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Wet spring, lousy harvest mean higher food prices

Image: Floodwater destroyed corn
In this June 1, 2011 photograph acres of floodwater-destroyed corn glisten in the sun near Yazoo City, Miss. Rogelio V. Solis / AP
/ Source: news services

U.S. food prices are expected to stay high through 2012 because a wet spring will likely cut the size of this fall's corn harvest.

And cotton has woes of its own, but for the opposite reason: a drought in Texas.

The government said on Thursday that The United States will have a surplus of just 695 million bushels of corn next year, less than the 900 million estimated last month.

The Agriculture Department said rain delayed planting schedules and will likely diminish crops by harvest time in September. This followed a more optimistic forecast in May, which predicted a drop in corn exports that could have replenished U.S. food supplies and eased prices.

More expensive grain has led to food price increases this year. Manufacturers and grocery stores have passed higher costs on to consumers. For all of 2011, the USDA predicts food prices will rise 3 percent to 4 percent.

USDA also forecast a hefty increase in corn use by China, up 8 million tonnes, or 5 percent, this year and up 13 million tonnes, or 8 percent, in 2011/12. China will draw down its stocks rather than import corn, USDA said.

China and the United States are the largest corn growers.

Traders said corn futures prices would rise by 10-20 cents a bushel because of the forecast of tighter supplies.

"USDA must feel comfortable we are going to lose acres, based on satellite (imagery)," said Jack Scoville, analyst for The Price Group. "We know we're going to lose the acres; it just depends how much. They didn't put them in beans."

The corn stocks to use ratio, a measure of supply, would be 5.4 percent this marketing year and drop to 5.2 percent for 2011/12. Both are close to the 5 percent ratio of 1995/96 and represent razor-thin supplies.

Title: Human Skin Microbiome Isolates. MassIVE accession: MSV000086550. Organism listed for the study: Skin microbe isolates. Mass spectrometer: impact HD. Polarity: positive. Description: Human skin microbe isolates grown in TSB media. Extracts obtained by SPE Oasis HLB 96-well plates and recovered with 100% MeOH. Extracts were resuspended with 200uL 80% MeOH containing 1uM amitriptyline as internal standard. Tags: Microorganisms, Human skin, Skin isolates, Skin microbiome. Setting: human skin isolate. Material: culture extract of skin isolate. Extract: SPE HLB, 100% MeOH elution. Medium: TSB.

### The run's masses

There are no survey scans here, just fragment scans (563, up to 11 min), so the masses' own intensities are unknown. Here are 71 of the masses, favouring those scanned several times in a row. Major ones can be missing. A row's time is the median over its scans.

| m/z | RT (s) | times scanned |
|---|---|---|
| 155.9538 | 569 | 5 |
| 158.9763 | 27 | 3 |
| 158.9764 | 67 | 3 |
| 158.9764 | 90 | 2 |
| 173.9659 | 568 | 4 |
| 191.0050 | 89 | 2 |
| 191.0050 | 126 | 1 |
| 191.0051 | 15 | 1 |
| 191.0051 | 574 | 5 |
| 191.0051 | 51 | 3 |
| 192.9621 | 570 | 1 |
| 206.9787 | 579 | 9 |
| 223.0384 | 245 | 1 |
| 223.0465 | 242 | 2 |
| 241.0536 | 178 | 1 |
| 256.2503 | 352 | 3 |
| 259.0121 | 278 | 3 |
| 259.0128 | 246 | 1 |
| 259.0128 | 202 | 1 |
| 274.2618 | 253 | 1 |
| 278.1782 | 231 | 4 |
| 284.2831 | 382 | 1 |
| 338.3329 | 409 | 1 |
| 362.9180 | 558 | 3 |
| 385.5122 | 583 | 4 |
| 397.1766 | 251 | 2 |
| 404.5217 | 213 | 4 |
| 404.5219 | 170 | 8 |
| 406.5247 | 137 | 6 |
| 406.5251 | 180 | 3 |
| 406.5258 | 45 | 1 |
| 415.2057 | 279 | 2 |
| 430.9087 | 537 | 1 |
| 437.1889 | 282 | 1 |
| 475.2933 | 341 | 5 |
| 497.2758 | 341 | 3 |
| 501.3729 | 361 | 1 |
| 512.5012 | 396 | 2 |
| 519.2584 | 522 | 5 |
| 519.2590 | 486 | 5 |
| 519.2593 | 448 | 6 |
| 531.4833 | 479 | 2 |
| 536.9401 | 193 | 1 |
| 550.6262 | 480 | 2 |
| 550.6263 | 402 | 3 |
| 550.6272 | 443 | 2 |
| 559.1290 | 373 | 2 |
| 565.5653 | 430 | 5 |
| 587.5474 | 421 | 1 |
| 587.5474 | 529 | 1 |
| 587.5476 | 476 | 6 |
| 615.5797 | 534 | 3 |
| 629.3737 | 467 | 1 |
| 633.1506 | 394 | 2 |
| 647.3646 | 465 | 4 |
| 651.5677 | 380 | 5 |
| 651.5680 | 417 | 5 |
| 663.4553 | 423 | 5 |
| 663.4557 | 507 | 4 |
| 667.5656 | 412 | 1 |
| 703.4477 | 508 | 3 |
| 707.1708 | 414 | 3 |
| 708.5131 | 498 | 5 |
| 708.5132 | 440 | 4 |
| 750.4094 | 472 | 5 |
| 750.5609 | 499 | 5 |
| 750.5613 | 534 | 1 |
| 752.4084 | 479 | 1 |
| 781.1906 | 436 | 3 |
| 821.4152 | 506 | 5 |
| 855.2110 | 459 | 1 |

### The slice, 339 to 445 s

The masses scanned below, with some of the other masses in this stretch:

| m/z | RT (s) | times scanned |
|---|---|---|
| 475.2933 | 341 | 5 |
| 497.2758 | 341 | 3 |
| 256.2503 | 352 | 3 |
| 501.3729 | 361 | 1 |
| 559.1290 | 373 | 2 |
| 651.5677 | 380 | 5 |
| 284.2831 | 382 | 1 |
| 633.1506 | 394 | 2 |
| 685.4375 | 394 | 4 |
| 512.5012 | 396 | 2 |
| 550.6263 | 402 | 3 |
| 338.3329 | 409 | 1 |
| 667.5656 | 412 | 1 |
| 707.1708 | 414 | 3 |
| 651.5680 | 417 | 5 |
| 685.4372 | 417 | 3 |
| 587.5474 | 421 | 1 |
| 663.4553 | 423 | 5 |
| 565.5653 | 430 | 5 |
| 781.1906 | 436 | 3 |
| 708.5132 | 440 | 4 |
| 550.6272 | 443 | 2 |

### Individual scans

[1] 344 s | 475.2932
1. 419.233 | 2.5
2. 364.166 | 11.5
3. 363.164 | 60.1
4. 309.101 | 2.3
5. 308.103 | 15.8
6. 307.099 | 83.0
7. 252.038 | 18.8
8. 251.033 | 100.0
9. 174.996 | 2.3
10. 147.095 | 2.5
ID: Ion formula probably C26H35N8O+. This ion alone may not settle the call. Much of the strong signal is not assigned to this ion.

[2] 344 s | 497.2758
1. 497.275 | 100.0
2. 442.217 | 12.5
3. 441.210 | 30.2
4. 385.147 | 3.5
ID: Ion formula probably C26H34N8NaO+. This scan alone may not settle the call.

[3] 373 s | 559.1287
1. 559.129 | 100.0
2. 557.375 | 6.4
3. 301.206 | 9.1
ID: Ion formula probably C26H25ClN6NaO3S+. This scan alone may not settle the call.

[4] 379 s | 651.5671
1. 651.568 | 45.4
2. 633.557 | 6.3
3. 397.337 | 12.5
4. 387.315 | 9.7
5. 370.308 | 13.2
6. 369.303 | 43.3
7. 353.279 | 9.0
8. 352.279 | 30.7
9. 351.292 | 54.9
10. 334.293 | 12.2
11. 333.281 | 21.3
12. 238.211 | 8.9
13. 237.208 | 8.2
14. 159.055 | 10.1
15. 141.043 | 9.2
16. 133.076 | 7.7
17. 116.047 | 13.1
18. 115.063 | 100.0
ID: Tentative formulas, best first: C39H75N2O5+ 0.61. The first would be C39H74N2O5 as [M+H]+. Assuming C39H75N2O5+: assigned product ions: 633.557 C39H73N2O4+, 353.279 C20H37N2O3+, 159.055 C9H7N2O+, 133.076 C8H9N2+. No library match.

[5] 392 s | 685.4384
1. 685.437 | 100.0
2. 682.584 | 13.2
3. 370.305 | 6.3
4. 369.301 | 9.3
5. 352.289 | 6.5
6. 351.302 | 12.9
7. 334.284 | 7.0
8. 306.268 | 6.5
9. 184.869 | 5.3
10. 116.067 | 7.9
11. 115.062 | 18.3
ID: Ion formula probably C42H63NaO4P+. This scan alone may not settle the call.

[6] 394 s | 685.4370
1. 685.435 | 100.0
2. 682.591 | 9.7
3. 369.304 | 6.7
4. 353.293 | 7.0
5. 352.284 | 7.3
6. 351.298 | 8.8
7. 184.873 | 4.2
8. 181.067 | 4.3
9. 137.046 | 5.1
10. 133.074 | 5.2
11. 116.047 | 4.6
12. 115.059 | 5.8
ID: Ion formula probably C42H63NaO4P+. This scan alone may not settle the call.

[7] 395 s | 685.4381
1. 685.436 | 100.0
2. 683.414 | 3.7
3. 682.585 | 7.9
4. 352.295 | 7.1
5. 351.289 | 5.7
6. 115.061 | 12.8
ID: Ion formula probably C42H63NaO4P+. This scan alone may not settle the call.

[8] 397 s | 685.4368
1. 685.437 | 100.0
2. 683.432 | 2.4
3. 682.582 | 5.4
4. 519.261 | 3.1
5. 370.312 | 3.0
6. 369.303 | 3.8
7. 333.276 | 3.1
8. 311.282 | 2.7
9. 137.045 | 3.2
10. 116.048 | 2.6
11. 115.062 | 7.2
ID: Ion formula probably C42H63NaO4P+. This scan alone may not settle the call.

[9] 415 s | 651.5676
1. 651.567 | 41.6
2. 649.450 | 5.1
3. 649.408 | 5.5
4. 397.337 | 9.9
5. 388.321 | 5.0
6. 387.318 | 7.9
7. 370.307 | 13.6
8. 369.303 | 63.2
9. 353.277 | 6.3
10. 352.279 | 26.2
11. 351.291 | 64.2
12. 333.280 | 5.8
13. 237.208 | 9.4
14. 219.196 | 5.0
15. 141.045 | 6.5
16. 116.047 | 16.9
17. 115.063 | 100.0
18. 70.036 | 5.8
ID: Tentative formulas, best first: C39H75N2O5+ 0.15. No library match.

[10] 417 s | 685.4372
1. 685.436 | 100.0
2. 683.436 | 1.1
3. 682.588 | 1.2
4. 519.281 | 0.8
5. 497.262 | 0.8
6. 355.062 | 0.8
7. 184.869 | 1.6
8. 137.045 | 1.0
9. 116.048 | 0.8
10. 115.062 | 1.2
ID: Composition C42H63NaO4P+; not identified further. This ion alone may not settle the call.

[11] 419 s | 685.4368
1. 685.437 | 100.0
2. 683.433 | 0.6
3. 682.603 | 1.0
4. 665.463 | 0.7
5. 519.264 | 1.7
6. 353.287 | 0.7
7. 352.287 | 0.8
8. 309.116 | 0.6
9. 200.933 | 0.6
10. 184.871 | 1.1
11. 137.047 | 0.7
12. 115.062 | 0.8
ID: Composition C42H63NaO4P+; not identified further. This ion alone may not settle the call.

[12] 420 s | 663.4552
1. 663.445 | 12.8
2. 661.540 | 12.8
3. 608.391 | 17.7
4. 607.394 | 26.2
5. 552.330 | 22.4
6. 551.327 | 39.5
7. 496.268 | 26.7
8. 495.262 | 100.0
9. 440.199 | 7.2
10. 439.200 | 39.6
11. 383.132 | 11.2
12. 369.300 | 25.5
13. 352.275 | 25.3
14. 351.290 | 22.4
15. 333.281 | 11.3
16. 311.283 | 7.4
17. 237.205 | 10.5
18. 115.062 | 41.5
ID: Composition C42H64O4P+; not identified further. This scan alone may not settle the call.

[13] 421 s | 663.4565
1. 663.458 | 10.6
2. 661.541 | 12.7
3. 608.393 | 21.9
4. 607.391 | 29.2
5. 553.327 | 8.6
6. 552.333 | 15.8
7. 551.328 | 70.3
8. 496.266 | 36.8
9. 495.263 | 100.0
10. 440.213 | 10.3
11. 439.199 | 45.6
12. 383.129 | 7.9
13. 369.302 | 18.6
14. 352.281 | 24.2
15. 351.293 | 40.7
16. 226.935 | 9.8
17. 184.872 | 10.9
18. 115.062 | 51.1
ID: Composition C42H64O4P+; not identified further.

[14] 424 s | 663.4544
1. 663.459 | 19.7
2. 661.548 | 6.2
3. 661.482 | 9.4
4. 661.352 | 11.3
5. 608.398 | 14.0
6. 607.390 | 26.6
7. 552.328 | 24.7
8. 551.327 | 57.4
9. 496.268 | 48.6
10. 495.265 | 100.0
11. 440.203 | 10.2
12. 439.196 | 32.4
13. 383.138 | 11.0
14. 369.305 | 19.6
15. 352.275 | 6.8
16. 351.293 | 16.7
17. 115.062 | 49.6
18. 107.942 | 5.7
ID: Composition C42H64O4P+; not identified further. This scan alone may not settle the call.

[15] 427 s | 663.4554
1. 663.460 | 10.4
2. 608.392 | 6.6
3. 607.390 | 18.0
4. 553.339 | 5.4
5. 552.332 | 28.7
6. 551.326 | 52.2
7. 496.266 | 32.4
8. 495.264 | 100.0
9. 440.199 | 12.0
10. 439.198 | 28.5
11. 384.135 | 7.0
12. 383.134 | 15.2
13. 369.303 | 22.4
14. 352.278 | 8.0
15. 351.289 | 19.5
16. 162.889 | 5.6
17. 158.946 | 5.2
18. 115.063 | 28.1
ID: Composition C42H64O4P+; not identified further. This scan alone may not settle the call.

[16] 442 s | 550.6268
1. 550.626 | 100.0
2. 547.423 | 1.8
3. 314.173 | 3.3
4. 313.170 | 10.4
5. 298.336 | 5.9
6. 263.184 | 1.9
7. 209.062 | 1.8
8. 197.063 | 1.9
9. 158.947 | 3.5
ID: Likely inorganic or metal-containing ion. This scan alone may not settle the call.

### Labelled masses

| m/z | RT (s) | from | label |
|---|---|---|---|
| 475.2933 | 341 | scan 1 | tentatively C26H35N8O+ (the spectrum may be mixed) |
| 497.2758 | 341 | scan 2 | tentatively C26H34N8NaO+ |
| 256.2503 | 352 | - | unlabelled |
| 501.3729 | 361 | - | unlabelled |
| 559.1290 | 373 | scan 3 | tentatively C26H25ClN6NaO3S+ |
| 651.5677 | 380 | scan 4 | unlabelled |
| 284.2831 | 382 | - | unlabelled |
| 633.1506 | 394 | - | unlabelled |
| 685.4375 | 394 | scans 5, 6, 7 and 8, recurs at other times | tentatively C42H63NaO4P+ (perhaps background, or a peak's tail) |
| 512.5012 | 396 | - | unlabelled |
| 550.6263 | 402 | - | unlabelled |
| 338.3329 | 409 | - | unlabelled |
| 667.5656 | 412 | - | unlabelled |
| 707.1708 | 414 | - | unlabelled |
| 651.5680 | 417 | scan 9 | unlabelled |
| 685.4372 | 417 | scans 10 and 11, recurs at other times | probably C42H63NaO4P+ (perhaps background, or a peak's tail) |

"Planting delays through early June in the eastern Corn Belt and northern Plains are expected to reduce planted area, more than offsetting likely gains in the western Corn Belt and central Plains where planting was ahead of normal by mid-May," said USDA.

It projected corn plantings of 90.7 million acres, down 1.6 percent from farmers' intentions, and harvest area of 83.2 million acres, down 2.2 percent.

USDA estimated the winter wheat crop at 1.45 billion bushels, up 2 percent from May. Traders expected a 2 percent drop. "Improved weather conditions during the past month in the upper Great Plains resulted in higher forecasted yields," said USDA.

Reeling from the worst drought in a century, cotton farmers in Texas are on the brink of writing off their withered plants this year and collecting the insurance.

"We cannot make this crop with no relief from hot temperatures and the wind," said Gary Evitt, a cotton farmer for over 40 years working on 2,000 acres of irrigated cotton outside Lubbock, Texas, in the heart of the Lone Star State's cotton area. "This is the worst (drought) I have seen."

The drought plaguing Texas, the biggest cotton growing state in the U.S., pushed up cotton futures this spring. Futures are hovering near $1.30 a lb, four times what they were in 2010 when cotton was the best performing commodity.

Carl Anderson, an influential economist with Texas A&M University, said farmers like Evitt may decide to just let their crop die so they can collect the insurance payments.

"They're very close to throwing in the towel on this season," he said. "It's looking very bleak."

Any word that farmers will tear out their plants and collect insurance money -- rather than ride out the drought -- could spark a fresh rally in a cotton market that saw a rally to historic highs in 2010.

That may put further strain on profits at clothes companies like Levi Strauss & Co and Guess Inc.

Some of these firms are already looking for alternatives to cotton, with Naturally Advanced Technologies Inc forging deals to sell its organic fiber to uniform maker Cintas and HanesBrands Inc.